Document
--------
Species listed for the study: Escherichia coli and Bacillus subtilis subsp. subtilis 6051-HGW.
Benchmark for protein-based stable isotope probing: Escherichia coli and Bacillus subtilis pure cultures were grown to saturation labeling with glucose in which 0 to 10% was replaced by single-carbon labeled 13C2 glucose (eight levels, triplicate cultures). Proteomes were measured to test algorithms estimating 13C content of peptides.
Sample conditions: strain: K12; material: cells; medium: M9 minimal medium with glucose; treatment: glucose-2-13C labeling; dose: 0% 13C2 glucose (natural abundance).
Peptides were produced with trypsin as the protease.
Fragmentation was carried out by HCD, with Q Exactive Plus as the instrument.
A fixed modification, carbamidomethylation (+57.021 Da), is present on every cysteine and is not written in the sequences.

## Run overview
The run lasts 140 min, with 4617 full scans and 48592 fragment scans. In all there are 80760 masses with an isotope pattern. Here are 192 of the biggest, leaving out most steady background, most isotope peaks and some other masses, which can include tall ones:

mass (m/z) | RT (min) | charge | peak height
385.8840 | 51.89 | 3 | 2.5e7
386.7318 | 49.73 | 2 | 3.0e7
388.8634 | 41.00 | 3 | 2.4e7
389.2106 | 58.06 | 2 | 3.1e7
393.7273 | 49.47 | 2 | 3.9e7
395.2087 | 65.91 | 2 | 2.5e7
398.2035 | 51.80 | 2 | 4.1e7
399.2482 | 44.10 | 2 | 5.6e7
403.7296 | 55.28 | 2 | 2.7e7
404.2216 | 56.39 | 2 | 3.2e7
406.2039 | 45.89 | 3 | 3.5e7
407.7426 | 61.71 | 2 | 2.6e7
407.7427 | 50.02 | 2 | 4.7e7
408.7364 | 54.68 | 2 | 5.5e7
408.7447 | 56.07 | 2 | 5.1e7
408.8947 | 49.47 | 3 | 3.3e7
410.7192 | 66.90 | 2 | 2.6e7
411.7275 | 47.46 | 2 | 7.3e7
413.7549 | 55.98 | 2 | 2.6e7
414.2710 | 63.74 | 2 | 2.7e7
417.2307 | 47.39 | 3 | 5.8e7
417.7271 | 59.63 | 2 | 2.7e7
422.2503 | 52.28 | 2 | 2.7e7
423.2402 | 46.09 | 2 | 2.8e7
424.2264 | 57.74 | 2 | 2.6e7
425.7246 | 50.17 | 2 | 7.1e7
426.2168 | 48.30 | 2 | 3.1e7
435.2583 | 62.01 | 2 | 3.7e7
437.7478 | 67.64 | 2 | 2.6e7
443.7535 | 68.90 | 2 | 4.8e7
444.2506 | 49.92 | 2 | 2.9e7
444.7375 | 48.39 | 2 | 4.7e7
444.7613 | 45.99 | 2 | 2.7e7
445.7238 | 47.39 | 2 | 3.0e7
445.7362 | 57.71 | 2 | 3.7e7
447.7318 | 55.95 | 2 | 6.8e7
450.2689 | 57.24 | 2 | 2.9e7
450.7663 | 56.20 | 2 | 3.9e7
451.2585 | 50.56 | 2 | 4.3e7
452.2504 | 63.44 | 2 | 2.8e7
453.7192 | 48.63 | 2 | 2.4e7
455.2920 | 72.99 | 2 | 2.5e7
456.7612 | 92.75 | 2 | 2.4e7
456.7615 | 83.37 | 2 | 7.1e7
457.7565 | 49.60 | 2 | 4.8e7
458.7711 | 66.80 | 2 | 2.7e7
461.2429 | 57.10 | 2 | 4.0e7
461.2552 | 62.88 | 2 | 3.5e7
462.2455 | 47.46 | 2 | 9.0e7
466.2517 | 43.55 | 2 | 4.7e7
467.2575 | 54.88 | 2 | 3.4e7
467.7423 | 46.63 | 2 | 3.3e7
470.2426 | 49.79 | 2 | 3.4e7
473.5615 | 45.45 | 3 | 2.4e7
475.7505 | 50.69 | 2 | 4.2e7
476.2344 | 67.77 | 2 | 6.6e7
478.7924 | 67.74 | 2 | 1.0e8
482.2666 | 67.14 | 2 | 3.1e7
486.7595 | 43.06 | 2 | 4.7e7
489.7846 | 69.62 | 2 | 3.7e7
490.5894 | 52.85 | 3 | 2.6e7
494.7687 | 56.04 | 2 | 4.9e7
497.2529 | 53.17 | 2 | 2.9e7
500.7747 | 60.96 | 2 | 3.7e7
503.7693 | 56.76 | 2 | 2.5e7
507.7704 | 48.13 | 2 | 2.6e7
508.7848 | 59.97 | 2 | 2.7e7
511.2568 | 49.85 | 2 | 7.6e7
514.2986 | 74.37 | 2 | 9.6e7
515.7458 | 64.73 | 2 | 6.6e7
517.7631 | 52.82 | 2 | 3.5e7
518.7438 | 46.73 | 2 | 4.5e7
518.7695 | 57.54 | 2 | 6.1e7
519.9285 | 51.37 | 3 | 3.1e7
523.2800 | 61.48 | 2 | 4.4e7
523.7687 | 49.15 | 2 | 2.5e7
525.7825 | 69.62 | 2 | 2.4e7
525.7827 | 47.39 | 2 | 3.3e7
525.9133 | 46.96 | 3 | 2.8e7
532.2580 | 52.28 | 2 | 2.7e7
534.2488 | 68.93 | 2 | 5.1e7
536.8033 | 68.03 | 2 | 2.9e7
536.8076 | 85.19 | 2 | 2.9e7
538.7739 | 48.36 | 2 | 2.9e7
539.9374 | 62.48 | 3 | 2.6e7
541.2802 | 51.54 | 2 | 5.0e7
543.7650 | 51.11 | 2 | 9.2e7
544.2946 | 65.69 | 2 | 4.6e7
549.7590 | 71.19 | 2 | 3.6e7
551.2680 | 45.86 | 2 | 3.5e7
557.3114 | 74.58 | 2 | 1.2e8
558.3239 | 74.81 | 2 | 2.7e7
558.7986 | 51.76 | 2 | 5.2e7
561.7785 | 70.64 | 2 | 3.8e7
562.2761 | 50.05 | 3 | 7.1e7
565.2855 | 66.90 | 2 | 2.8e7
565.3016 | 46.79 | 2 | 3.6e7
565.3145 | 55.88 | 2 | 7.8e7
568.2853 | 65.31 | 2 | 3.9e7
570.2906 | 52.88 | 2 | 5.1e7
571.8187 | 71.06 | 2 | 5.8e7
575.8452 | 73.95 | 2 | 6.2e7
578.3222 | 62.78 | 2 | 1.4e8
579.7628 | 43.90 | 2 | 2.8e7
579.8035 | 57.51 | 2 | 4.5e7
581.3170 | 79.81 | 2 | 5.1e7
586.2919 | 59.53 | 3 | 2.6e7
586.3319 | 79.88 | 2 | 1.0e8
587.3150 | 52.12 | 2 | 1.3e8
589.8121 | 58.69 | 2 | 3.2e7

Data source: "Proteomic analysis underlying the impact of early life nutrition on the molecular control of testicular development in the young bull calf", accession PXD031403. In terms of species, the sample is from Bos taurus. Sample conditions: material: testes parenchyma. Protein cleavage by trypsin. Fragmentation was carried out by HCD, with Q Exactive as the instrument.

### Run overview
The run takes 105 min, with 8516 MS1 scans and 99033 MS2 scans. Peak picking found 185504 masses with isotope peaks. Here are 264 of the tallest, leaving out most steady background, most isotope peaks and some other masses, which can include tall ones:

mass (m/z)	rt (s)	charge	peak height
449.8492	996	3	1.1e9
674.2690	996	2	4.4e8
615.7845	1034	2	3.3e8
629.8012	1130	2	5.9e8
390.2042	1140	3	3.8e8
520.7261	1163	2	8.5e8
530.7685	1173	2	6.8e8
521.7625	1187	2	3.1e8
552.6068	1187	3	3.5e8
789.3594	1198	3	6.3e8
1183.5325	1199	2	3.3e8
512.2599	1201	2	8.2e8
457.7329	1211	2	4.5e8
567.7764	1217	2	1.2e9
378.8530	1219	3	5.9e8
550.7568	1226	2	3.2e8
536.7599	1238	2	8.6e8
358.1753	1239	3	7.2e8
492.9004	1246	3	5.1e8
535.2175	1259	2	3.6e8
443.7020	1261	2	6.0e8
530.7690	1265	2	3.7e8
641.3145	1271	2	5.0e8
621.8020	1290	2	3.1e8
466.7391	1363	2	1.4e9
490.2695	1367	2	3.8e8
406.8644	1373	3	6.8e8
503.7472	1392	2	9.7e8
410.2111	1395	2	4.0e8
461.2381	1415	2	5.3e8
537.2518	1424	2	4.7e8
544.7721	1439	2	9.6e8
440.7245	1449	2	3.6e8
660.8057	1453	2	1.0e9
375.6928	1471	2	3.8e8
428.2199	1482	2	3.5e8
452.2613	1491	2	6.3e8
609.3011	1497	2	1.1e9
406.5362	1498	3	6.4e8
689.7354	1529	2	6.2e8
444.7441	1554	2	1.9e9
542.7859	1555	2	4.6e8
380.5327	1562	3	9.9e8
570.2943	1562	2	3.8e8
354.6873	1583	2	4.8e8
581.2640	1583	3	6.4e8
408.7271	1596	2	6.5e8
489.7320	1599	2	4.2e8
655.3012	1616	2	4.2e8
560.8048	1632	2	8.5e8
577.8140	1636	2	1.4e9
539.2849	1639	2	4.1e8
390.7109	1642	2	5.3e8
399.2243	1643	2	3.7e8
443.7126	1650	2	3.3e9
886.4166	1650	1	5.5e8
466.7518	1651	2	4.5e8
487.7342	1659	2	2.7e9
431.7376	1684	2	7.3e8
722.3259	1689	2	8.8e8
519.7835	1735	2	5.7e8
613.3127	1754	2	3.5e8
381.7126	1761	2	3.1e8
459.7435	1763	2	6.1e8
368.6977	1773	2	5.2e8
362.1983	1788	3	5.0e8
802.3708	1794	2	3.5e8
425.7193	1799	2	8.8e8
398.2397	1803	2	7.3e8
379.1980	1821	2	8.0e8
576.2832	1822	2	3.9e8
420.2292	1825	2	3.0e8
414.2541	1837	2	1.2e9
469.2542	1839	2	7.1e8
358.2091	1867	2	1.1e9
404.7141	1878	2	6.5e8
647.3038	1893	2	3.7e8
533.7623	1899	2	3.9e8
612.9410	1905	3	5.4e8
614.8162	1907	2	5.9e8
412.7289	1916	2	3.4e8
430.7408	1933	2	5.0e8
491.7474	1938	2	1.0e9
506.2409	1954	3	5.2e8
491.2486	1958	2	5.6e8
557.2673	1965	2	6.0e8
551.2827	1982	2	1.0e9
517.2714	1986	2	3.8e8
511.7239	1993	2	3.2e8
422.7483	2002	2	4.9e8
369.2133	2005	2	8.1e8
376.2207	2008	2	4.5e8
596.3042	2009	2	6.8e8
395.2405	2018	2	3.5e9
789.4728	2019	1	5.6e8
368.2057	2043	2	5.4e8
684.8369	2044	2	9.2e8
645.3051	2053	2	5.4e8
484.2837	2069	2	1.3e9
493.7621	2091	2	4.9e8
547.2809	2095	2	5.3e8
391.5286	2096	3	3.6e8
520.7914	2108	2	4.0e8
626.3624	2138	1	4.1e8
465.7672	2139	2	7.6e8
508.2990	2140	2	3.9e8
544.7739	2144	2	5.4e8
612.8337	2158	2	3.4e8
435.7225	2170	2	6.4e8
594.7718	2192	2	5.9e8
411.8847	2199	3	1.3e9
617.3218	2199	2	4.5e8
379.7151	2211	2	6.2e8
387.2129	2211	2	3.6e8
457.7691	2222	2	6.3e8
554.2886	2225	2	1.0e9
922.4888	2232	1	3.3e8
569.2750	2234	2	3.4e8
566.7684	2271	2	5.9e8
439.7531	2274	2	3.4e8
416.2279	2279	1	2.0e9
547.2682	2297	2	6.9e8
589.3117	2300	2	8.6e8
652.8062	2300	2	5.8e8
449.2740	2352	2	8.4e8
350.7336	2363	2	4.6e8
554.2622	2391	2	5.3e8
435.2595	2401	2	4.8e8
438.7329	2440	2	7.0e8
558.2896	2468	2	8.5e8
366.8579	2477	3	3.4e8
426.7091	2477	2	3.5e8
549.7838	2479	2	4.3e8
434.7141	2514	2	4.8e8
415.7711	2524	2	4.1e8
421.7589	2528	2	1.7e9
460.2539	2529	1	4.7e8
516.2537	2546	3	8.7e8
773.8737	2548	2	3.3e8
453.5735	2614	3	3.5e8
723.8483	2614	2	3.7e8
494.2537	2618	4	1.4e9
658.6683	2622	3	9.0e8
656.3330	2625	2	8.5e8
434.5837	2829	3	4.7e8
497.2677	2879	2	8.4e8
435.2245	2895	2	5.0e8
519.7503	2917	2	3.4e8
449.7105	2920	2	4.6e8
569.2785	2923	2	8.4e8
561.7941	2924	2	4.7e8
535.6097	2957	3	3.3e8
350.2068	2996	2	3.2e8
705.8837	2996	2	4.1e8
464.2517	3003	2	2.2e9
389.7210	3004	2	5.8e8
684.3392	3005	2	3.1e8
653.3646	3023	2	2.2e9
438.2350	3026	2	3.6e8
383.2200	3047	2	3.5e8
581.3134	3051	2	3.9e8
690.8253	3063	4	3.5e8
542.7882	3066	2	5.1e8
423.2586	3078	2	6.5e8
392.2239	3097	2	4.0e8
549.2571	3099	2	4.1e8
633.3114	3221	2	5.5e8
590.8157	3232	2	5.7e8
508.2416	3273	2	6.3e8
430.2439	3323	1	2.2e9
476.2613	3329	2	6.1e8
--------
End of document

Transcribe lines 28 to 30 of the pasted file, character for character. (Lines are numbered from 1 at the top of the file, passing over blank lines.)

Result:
413.7549 | 55.98 | 2 | 2.6e7
414.2710 | 63.74 | 2 | 2.7e7
417.2307 | 47.39 | 3 | 5.8e7